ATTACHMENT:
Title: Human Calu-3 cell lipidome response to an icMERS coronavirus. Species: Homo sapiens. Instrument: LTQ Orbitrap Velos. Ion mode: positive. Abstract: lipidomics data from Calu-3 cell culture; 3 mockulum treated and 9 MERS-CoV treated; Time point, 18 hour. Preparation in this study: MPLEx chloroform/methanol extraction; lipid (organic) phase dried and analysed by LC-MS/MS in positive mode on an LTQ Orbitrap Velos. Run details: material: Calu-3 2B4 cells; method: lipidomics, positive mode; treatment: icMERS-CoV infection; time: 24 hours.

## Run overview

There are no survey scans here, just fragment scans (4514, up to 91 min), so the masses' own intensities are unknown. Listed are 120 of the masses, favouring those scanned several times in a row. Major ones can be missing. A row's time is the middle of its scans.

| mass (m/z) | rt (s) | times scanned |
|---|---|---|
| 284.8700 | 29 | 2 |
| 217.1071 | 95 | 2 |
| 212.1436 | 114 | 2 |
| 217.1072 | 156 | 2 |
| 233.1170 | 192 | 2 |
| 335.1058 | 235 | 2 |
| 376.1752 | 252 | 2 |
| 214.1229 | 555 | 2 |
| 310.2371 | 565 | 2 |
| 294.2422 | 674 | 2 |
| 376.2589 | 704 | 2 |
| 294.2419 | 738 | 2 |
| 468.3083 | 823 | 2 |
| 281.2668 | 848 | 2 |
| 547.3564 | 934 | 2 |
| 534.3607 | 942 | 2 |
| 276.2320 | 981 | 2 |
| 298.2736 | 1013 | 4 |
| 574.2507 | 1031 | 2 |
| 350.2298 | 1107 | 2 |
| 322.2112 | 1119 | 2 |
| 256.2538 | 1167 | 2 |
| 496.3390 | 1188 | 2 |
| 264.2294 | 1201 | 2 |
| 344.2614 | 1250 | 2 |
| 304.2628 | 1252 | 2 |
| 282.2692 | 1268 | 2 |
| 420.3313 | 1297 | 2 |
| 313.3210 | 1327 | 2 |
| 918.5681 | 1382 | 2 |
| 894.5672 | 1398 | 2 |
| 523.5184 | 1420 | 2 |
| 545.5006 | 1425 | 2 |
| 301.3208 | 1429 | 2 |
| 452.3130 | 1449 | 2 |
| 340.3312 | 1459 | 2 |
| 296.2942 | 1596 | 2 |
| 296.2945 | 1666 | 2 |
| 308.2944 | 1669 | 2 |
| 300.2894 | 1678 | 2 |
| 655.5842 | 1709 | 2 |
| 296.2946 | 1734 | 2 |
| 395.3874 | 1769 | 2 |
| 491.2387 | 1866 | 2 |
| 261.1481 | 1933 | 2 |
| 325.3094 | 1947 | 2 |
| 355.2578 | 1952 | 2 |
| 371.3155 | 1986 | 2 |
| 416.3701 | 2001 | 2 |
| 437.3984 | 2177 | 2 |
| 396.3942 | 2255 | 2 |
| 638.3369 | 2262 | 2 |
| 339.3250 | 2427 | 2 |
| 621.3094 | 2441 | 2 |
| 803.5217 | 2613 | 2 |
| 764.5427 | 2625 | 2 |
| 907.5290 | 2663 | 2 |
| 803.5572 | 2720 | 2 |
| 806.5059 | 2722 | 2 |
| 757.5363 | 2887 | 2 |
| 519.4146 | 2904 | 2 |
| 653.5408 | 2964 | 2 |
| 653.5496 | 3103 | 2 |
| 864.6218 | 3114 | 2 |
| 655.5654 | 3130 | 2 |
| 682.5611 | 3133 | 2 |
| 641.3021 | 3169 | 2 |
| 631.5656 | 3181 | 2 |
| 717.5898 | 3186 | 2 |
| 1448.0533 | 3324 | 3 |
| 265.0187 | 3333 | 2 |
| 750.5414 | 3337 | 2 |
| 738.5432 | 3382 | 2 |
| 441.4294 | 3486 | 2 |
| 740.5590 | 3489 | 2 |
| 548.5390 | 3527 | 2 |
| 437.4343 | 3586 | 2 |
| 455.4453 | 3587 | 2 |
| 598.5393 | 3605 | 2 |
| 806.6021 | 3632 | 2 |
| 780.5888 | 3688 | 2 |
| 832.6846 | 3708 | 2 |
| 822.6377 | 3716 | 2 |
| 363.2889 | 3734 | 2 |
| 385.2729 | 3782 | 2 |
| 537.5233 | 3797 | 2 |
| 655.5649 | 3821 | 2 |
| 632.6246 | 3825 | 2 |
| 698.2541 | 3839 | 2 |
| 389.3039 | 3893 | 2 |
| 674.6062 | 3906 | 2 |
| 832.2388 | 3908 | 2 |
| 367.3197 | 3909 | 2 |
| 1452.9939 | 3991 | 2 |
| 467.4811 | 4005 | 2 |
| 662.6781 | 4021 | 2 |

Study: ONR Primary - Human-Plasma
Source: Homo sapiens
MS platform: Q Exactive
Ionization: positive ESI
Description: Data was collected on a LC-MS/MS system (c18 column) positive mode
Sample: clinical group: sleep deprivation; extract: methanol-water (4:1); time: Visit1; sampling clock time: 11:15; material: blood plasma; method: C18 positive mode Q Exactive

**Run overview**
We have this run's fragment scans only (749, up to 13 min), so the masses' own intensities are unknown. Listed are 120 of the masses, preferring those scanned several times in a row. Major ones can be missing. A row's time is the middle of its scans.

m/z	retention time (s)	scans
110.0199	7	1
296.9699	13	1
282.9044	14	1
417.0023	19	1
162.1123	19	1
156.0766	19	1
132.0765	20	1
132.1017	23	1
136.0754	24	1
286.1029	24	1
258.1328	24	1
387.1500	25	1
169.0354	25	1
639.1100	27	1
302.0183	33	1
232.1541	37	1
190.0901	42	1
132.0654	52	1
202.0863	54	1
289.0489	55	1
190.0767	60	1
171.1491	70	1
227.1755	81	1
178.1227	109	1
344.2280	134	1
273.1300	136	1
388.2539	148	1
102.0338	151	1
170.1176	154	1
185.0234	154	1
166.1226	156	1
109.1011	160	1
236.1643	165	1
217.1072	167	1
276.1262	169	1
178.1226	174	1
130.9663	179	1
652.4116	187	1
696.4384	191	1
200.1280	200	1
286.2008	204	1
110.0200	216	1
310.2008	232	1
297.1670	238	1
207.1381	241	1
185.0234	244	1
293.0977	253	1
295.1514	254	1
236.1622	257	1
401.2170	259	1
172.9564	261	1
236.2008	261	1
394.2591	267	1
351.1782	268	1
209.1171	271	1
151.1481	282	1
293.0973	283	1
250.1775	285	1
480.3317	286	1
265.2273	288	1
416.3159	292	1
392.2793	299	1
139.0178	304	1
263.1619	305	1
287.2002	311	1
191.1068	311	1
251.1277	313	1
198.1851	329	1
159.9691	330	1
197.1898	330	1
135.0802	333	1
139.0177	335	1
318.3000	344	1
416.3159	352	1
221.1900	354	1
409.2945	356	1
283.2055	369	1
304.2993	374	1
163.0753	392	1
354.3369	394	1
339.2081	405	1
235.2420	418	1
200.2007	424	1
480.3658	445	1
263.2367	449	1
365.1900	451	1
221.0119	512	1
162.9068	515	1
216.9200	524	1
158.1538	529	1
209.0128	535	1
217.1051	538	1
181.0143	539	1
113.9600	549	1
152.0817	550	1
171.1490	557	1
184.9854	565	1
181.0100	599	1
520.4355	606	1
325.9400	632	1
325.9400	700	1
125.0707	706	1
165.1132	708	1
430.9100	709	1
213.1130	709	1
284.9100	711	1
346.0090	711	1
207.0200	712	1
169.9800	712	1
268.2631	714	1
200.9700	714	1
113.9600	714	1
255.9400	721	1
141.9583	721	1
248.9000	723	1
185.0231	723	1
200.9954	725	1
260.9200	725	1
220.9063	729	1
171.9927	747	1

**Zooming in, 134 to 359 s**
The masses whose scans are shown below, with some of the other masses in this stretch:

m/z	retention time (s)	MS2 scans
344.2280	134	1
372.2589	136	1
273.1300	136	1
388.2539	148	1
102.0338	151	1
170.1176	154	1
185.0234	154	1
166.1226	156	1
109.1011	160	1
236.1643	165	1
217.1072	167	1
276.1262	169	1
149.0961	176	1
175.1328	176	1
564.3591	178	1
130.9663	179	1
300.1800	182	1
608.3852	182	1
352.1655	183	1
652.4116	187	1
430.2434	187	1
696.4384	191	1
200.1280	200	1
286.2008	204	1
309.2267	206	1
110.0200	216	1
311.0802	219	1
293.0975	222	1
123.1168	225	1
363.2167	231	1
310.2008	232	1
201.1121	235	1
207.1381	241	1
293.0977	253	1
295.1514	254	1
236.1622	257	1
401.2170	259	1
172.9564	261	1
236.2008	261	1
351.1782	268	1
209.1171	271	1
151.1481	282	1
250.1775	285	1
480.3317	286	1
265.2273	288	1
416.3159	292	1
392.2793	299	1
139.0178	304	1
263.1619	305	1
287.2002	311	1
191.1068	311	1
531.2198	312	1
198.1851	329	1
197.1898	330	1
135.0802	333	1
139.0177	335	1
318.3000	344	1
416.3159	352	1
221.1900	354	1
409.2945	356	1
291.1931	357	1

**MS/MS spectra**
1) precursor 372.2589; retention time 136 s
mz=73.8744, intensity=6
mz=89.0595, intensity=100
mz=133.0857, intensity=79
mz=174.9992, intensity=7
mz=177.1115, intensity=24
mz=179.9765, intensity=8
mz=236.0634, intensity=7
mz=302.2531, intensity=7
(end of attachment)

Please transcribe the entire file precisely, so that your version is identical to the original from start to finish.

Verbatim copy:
Title: Human Calu-3 cell lipidome response to an icMERS coronavirus. Species: Homo sapiens. Instrument: LTQ Orbitrap Velos. Ion mode: positive. Abstract: lipidomics data from Calu-3 cell culture; 3 mockulum treated and 9 MERS-CoV treated; Time point, 18 hour. Preparation in this study: MPLEx chloroform/methanol extraction; lipid (organic) phase dried and analysed by LC-MS/MS in positive mode on an LTQ Orbitrap Velos. Run details: material: Calu-3 2B4 cells; method: lipidomics, positive mode; treatment: icMERS-CoV infection; time: 24 hours.

## Run overview

There are no survey scans here, just fragment scans (4514, up to 91 min), so the masses' own intensities are unknown. Listed are 120 of the masses, favouring those scanned several times in a row. Major ones can be missing. A row's time is the middle of its scans.

| mass (m/z) | rt (s) | times scanned |
|---|---|---|
| 284.8700 | 29 | 2 |
| 217.1071 | 95 | 2 |
| 212.1436 | 114 | 2 |
| 217.1072 | 156 | 2 |
| 233.1170 | 192 | 2 |
| 335.1058 | 235 | 2 |
| 376.1752 | 252 | 2 |
| 214.1229 | 555 | 2 |
| 310.2371 | 565 | 2 |
| 294.2422 | 674 | 2 |
| 376.2589 | 704 | 2 |
| 294.2419 | 738 | 2 |
| 468.3083 | 823 | 2 |
| 281.2668 | 848 | 2 |
| 547.3564 | 934 | 2 |
| 534.3607 | 942 | 2 |
| 276.2320 | 981 | 2 |
| 298.2736 | 1013 | 4 |
| 574.2507 | 1031 | 2 |
| 350.2298 | 1107 | 2 |
| 322.2112 | 1119 | 2 |
| 256.2538 | 1167 | 2 |
| 496.3390 | 1188 | 2 |
| 264.2294 | 1201 | 2 |
| 344.2614 | 1250 | 2 |
| 304.2628 | 1252 | 2 |
| 282.2692 | 1268 | 2 |
| 420.3313 | 1297 | 2 |
| 313.3210 | 1327 | 2 |
| 918.5681 | 1382 | 2 |
| 894.5672 | 1398 | 2 |
| 523.5184 | 1420 | 2 |
| 545.5006 | 1425 | 2 |
| 301.3208 | 1429 | 2 |
| 452.3130 | 1449 | 2 |
| 340.3312 | 1459 | 2 |
| 296.2942 | 1596 | 2 |
| 296.2945 | 1666 | 2 |
| 308.2944 | 1669 | 2 |
| 300.2894 | 1678 | 2 |
| 655.5842 | 1709 | 2 |
| 296.2946 | 1734 | 2 |
| 395.3874 | 1769 | 2 |
| 491.2387 | 1866 | 2 |
| 261.1481 | 1933 | 2 |
| 325.3094 | 1947 | 2 |
| 355.2578 | 1952 | 2 |
| 371.3155 | 1986 | 2 |
| 416.3701 | 2001 | 2 |
| 437.3984 | 2177 | 2 |
| 396.3942 | 2255 | 2 |
| 638.3369 | 2262 | 2 |
| 339.3250 | 2427 | 2 |
| 621.3094 | 2441 | 2 |
| 803.5217 | 2613 | 2 |
| 764.5427 | 2625 | 2 |
| 907.5290 | 2663 | 2 |
| 803.5572 | 2720 | 2 |
| 806.5059 | 2722 | 2 |
| 757.5363 | 2887 | 2 |
| 519.4146 | 2904 | 2 |
| 653.5408 | 2964 | 2 |
| 653.5496 | 3103 | 2 |
| 864.6218 | 3114 | 2 |
| 655.5654 | 3130 | 2 |
| 682.5611 | 3133 | 2 |
| 641.3021 | 3169 | 2 |
| 631.5656 | 3181 | 2 |
| 717.5898 | 3186 | 2 |
| 1448.0533 | 3324 | 3 |
| 265.0187 | 3333 | 2 |
| 750.5414 | 3337 | 2 |
| 738.5432 | 3382 | 2 |
| 441.4294 | 3486 | 2 |
| 740.5590 | 3489 | 2 |
| 548.5390 | 3527 | 2 |
| 437.4343 | 3586 | 2 |
| 455.4453 | 3587 | 2 |
| 598.5393 | 3605 | 2 |
| 806.6021 | 3632 | 2 |
| 780.5888 | 3688 | 2 |
| 832.6846 | 3708 | 2 |
| 822.6377 | 3716 | 2 |
| 363.2889 | 3734 | 2 |
| 385.2729 | 3782 | 2 |
| 537.5233 | 3797 | 2 |
| 655.5649 | 3821 | 2 |
| 632.6246 | 3825 | 2 |
| 698.2541 | 3839 | 2 |
| 389.3039 | 3893 | 2 |
| 674.6062 | 3906 | 2 |
| 832.2388 | 3908 | 2 |
| 367.3197 | 3909 | 2 |
| 1452.9939 | 3991 | 2 |
| 467.4811 | 4005 | 2 |
| 662.6781 | 4021 | 2 |

Study: ONR Primary - Human-Plasma
Source: Homo sapiens
MS platform: Q Exactive
Ionization: positive ESI
Description: Data was collected on a LC-MS/MS system (c18 column) positive mode
Sample: clinical group: sleep deprivation; extract: methanol-water (4:1); time: Visit1; sampling clock time: 11:15; material: blood plasma; method: C18 positive mode Q Exactive

**Run overview**
We have this run's fragment scans only (749, up to 13 min), so the masses' own intensities are unknown. Listed are 120 of the masses, preferring those scanned several times in a row. Major ones can be missing. A row's time is the middle of its scans.

m/z	retention time (s)	scans
110.0199	7	1
296.9699	13	1
282.9044	14	1
417.0023	19	1
162.1123	19	1
156.0766	19	1
132.0765	20	1
132.1017	23	1
136.0754	24	1
286.1029	24	1
258.1328	24	1
387.1500	25	1
169.0354	25	1
639.1100	27	1
302.0183	33	1
232.1541	37	1
190.0901	42	1
132.0654	52	1
202.0863	54	1
289.0489	55	1
190.0767	60	1
171.1491	70	1
227.1755	81	1
178.1227	109	1
344.2280	134	1
273.1300	136	1
388.2539	148	1
102.0338	151	1
170.1176	154	1
185.0234	154	1
166.1226	156	1
109.1011	160	1
236.1643	165	1
217.1072	167	1
276.1262	169	1
178.1226	174	1
130.9663	179	1
652.4116	187	1
696.4384	191	1
200.1280	200	1
286.2008	204	1
110.0200	216	1
310.2008	232	1
297.1670	238	1
207.1381	241	1
185.0234	244	1
293.0977	253	1
295.1514	254	1
236.1622	257	1
401.2170	259	1
172.9564	261	1
236.2008	261	1
394.2591	267	1
351.1782	268	1
209.1171	271	1
151.1481	282	1
293.0973	283	1
250.1775	285	1
480.3317	286	1
265.2273	288	1
416.3159	292	1
392.2793	299	1
139.0178	304	1
263.1619	305	1
287.2002	311	1
191.1068	311	1
251.1277	313	1
198.1851	329	1
159.9691	330	1
197.1898	330	1
135.0802	333	1
139.0177	335	1
318.3000	344	1
416.3159	352	1
221.1900	354	1
409.2945	356	1
283.2055	369	1
304.2993	374	1
163.0753	392	1
354.3369	394	1
339.2081	405	1
235.2420	418	1
200.2007	424	1
480.3658	445	1
263.2367	449	1
365.1900	451	1
221.0119	512	1
162.9068	515	1
216.9200	524	1
158.1538	529	1
209.0128	535	1
217.1051	538	1
181.0143	539	1
113.9600	549	1
152.0817	550	1
171.1490	557	1
184.9854	565	1
181.0100	599	1
520.4355	606	1
325.9400	632	1
325.9400	700	1
125.0707	706	1
165.1132	708	1
430.9100	709	1
213.1130	709	1
284.9100	711	1
346.0090	711	1
207.0200	712	1
169.9800	712	1
268.2631	714	1
200.9700	714	1
113.9600	714	1
255.9400	721	1
141.9583	721	1
248.9000	723	1
185.0231	723	1
200.9954	725	1
260.9200	725	1
220.9063	729	1
171.9927	747	1

**Zooming in, 134 to 359 s**
The masses whose scans are shown below, with some of the other masses in this stretch:

m/z	retention time (s)	MS2 scans
344.2280	134	1
372.2589	136	1
273.1300	136	1
388.2539	148	1
102.0338	151	1
170.1176	154	1
185.0234	154	1
166.1226	156	1
109.1011	160	1
236.1643	165	1
217.1072	167	1
276.1262	169	1
149.0961	176	1
175.1328	176	1
564.3591	178	1
130.9663	179	1
300.1800	182	1
608.3852	182	1
352.1655	183	1
652.4116	187	1
430.2434	187	1
696.4384	191	1
200.1280	200	1
286.2008	204	1
309.2267	206	1
110.0200	216	1
311.0802	219	1
293.0975	222	1
123.1168	225	1
363.2167	231	1
310.2008	232	1
201.1121	235	1
207.1381	241	1
293.0977	253	1
295.1514	254	1
236.1622	257	1
401.2170	259	1
172.9564	261	1
236.2008	261	1
351.1782	268	1
209.1171	271	1
151.1481	282	1
250.1775	285	1
480.3317	286	1
265.2273	288	1
416.3159	292	1
392.2793	299	1
139.0178	304	1
263.1619	305	1
287.2002	311	1
191.1068	311	1
531.2198	312	1
198.1851	329	1
197.1898	330	1
135.0802	333	1
139.0177	335	1
318.3000	344	1
416.3159	352	1
221.1900	354	1
409.2945	356	1
291.1931	357	1

**MS/MS spectra**
1) precursor 372.2589; retention time 136 s
mz=73.8744, intensity=6
mz=89.0595, intensity=100
mz=133.0857, intensity=79
mz=174.9992, intensity=7
mz=177.1115, intensity=24
mz=179.9765, intensity=8
mz=236.0634, intensity=7
mz=302.2531, intensity=7